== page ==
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This appears to be the opposite of the usual situation... Can my California employer require me to use accrued sick leave rather than work remotely while I am recuperating? I was working full-time remotely until my employer told me it would no longer be allowed. If I am able to work, just not able to commute into the office, and am only not working on my employer's order, should that come out of my sick time?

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    Legal questions are outside the scope of this forum. I would recommend consulting with a lawyer. – Chris E Nov 4 '14 at 2:30
  • actually there are many questions related to sick leave and working, not really off-topic – virolino Mar 14 at 5:19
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Can my California employer require me to use accrued sick leave rather than work remotely while I am recuperating?

I am not a lawyer, nor do I play one on television.

But, barring something to the contrary contained in your contract, it is my understanding that your California employer can require indeed you to work in the office, rather than remotely. Yahoo (headquartered in Sunnyvale, CA) reversed their remote work policy not too long ago.

And if you cannot come into the office for some reason, and aren't permitted to work remotely, it's my understanding that your employer can indeed force you to take a day off - using up accrued vacation time, personal time, or sick time as dictated by the rules in your company.

If I am able to work, just not able to commute into the office, and am only not working on my employer's order, should that come out of my sick time?

Should is a personal opinion.

Some companies have blanket PTO days, where accrued days off cover vacation, personal time, and sick time. If your company has such a policy, and doesn't permit working remotely, I feel that is where your "unable to work" days should come from.

I am happy that my company fosters flexible work arrangements, and ad-hoc remote work. I personally believe that for trusted knowledge/office workers, this is a proper policy - one that works out well for both the company and for the workers. I'm sad to hear that your company's policies have changed.

  • I believe you can be force to take leave in many cases. (not 100% on cali's rules, but generally unless local laws or contracts conflict you can be required to take time off, typically this automatically goes against PTO, but it's possible you could ask it to not go against PTO (but why would you?) I know I've personally sent people home who weren't fit to work. I think they all ultimately took PTO to cover the time, but to be fair I don't want you at your desk if you have something contagious or won't be reasonably productive. – RualStorge Nov 4 '14 at 19:24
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I did not verify with the California code, but have read it in the past. My answer is from what I remember.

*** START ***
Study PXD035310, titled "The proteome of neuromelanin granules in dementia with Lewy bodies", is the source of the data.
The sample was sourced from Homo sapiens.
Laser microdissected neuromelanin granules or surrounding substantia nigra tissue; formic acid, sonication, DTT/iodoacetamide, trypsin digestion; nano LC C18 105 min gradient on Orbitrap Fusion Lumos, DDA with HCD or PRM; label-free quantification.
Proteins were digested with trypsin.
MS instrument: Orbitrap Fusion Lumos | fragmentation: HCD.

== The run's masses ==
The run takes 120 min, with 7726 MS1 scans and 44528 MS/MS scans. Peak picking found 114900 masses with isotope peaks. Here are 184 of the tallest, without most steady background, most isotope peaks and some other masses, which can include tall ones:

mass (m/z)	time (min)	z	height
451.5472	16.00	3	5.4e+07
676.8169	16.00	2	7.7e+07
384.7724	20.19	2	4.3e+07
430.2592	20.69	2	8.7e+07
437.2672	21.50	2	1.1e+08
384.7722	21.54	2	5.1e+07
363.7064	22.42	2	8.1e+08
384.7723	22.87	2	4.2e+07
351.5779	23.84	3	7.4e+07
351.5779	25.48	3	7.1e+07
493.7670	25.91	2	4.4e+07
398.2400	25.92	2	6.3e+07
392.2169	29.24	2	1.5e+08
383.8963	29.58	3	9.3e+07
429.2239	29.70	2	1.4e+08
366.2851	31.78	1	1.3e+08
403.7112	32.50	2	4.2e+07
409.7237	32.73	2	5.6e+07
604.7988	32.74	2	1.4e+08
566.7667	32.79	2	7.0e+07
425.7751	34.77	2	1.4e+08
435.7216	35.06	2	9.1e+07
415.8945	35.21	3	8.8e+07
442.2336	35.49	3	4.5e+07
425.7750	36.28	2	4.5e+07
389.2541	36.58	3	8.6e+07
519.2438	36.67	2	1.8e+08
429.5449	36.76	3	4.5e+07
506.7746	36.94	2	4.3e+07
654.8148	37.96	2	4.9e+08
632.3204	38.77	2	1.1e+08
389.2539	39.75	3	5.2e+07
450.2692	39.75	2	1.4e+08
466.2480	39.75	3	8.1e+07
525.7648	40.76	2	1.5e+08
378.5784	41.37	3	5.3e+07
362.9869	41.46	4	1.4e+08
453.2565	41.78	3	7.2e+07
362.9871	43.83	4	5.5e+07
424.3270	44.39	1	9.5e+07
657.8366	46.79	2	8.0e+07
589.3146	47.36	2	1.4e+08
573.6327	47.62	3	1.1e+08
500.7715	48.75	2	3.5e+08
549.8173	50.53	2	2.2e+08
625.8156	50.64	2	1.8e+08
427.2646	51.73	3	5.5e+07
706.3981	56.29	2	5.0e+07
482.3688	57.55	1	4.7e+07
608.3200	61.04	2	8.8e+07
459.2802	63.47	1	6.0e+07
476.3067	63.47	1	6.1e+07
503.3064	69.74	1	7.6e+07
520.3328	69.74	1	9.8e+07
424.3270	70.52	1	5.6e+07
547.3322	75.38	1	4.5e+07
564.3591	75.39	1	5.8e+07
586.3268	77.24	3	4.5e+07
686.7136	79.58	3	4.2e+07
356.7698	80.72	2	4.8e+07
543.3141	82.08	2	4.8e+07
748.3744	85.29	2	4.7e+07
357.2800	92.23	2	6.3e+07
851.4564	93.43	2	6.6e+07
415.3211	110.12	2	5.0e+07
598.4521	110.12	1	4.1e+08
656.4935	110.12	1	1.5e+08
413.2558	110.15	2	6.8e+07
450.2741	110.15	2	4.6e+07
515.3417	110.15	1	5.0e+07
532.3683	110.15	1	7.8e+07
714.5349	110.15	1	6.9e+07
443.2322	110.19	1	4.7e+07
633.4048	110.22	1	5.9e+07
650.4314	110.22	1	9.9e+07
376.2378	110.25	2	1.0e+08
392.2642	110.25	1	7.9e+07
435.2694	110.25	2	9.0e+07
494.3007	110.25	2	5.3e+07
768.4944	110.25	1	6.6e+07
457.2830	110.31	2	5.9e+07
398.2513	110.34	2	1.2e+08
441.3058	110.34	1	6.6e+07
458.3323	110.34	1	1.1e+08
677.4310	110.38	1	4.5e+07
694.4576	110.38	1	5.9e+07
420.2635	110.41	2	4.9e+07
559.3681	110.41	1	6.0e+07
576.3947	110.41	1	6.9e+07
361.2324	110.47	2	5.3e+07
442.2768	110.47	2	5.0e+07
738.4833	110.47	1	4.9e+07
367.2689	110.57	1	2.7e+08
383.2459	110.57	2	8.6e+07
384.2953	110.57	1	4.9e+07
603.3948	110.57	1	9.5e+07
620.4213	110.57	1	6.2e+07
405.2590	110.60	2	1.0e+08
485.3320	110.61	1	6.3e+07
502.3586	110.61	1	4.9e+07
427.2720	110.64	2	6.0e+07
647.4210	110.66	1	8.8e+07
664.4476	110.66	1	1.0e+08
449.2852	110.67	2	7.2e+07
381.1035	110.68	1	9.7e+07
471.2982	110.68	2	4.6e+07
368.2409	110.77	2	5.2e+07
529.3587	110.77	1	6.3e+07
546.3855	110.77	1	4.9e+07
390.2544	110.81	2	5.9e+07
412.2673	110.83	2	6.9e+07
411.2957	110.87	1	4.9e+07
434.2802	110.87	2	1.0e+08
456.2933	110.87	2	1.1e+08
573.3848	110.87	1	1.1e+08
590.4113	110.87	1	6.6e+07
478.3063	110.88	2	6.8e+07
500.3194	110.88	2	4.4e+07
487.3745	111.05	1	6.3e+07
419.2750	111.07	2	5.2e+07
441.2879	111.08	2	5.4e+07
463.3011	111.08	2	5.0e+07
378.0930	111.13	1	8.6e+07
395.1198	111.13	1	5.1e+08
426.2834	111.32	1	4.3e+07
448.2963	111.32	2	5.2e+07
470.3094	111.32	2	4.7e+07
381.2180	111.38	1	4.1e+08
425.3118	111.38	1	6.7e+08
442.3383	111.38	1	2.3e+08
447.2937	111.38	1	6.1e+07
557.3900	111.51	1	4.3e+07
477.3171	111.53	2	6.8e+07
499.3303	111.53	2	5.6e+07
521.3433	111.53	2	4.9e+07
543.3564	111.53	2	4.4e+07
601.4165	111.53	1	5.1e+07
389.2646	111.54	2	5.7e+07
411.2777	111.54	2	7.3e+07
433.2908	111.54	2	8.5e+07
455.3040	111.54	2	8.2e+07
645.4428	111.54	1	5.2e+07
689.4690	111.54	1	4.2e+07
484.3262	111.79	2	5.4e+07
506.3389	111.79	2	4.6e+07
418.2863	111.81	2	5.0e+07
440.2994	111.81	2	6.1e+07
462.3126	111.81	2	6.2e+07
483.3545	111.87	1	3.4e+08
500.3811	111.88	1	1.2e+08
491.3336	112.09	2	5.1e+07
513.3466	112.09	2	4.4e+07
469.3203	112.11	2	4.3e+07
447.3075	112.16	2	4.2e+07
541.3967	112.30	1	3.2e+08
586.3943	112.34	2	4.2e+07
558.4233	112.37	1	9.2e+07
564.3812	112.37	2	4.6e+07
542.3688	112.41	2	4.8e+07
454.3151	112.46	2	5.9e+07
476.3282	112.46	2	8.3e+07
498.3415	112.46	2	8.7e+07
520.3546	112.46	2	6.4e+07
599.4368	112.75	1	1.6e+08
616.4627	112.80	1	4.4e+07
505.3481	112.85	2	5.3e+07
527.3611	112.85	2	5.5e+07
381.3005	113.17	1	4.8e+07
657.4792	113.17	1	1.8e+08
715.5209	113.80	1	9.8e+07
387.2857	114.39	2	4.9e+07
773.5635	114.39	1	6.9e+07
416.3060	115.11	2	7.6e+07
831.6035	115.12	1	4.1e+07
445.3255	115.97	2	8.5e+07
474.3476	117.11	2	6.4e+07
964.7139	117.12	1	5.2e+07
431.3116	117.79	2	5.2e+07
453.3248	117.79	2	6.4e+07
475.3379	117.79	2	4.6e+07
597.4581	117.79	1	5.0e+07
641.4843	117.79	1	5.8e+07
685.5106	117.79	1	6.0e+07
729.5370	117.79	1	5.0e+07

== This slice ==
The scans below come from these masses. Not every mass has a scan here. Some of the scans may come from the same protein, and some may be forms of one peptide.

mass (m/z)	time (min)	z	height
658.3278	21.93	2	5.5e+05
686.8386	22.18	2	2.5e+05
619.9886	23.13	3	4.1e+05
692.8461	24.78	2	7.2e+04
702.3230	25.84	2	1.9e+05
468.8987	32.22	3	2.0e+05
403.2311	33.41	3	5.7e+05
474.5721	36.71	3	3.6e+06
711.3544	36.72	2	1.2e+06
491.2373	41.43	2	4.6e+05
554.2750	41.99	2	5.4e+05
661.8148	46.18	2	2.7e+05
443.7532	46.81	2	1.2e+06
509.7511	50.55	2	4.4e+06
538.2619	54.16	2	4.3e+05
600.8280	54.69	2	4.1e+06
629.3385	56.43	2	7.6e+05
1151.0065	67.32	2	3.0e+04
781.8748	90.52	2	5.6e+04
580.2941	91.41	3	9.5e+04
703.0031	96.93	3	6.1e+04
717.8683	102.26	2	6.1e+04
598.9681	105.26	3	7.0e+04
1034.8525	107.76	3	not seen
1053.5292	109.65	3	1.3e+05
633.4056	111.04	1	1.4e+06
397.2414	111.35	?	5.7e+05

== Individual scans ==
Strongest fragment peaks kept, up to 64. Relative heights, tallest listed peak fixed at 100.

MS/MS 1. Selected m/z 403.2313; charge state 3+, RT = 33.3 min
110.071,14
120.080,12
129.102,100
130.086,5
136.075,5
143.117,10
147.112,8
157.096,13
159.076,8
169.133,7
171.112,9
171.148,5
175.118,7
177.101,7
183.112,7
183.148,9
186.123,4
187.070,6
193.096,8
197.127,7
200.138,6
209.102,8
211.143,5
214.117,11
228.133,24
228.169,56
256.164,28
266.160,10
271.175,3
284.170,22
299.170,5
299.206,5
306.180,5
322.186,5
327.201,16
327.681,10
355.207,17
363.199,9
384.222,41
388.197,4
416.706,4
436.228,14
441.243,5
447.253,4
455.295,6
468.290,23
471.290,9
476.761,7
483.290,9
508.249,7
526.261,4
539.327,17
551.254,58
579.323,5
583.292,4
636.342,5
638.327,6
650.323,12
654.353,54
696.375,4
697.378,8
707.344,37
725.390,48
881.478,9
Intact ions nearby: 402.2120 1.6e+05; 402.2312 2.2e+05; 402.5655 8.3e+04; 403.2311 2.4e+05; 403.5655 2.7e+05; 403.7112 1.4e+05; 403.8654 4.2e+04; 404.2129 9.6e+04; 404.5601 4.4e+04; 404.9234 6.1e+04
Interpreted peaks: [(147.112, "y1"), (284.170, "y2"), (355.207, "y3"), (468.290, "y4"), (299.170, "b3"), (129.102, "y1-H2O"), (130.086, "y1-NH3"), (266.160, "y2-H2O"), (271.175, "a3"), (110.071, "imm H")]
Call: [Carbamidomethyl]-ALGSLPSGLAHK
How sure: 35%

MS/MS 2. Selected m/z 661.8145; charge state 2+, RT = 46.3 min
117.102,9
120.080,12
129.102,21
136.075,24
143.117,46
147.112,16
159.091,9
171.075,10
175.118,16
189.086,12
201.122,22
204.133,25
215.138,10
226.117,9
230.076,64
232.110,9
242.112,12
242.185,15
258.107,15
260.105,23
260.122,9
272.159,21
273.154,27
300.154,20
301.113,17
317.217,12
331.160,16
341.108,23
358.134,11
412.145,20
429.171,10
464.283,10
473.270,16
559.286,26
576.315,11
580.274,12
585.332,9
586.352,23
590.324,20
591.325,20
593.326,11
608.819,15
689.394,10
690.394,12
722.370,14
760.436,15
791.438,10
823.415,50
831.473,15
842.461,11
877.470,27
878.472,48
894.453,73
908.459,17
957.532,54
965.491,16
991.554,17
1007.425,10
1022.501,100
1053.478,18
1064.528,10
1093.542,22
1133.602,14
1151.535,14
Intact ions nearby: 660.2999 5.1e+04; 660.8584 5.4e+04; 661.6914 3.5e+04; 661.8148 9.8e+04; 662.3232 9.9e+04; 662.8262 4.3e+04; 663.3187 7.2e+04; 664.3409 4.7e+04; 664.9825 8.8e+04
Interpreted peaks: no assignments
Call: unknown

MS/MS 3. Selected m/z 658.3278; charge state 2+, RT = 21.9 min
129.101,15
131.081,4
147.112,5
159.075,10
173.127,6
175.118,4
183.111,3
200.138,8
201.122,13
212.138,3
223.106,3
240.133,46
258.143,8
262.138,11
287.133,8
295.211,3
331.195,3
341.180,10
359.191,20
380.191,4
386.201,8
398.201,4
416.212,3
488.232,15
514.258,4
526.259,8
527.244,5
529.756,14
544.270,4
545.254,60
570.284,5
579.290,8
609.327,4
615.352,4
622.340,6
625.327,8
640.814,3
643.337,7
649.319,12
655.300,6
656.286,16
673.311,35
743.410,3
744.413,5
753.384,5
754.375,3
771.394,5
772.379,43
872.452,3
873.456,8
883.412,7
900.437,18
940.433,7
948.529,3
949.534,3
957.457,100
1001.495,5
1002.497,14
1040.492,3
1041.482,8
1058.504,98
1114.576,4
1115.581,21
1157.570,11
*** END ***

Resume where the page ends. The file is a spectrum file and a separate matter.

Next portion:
If you wish to keep being employed and receive wages then you obviously have to do what your employer tells you, within reason and what is lawful. If they say you can no longer work from home then you have to work from the designated place of work, of course you can refuse, and they can fire you for no reason any time (you can also quit for no reason, any time).

Considering they changed the rule and you are no longer allowed to work from home, and you still do work from home, they can regard this as being absent without leave. Since you are not present at your workplace doing your job.

They offer you to use up your sick leave during your stay at home (I assume it's a medical reason preventing you from going to work). If you do that then make sure to not work, because you're having paid time off, or sick leave in this case. Take time to recover and rest. It is silly, to say the least, to work when on (sick) leave (I know many a fool does, and many people get stressed and burn outs, how surprising).

You can of course refuse to use the sick leave, and your employer can then consider this as being absent without leave, stop paying you for the days you are not at work, ignore the fact you could be working from home (since that is against the rules now) and eventually decide to fire you because you are not at work.

Don't think that just because you are working from home that it is by default considered work. It is only considered work as long as your employer thinks it is and since they decided to not allow work from home they would not consider it work, I would think.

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...while I am recuperating?

I imagine it depends on what exactly you're recuperating from... and you don't need to tell us what that is.

In general when people are sick they might not be able to think clearly and so their work could be negatively impacted and that may be of concern. As a manager, I'd rather have someone take sick leave and recover so when they return to the office they can be productive.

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    It could be that you are not being as productive as you think and it was noticed and that is why they told you to take sick leave. – HLGEM Nov 4 '14 at 20:08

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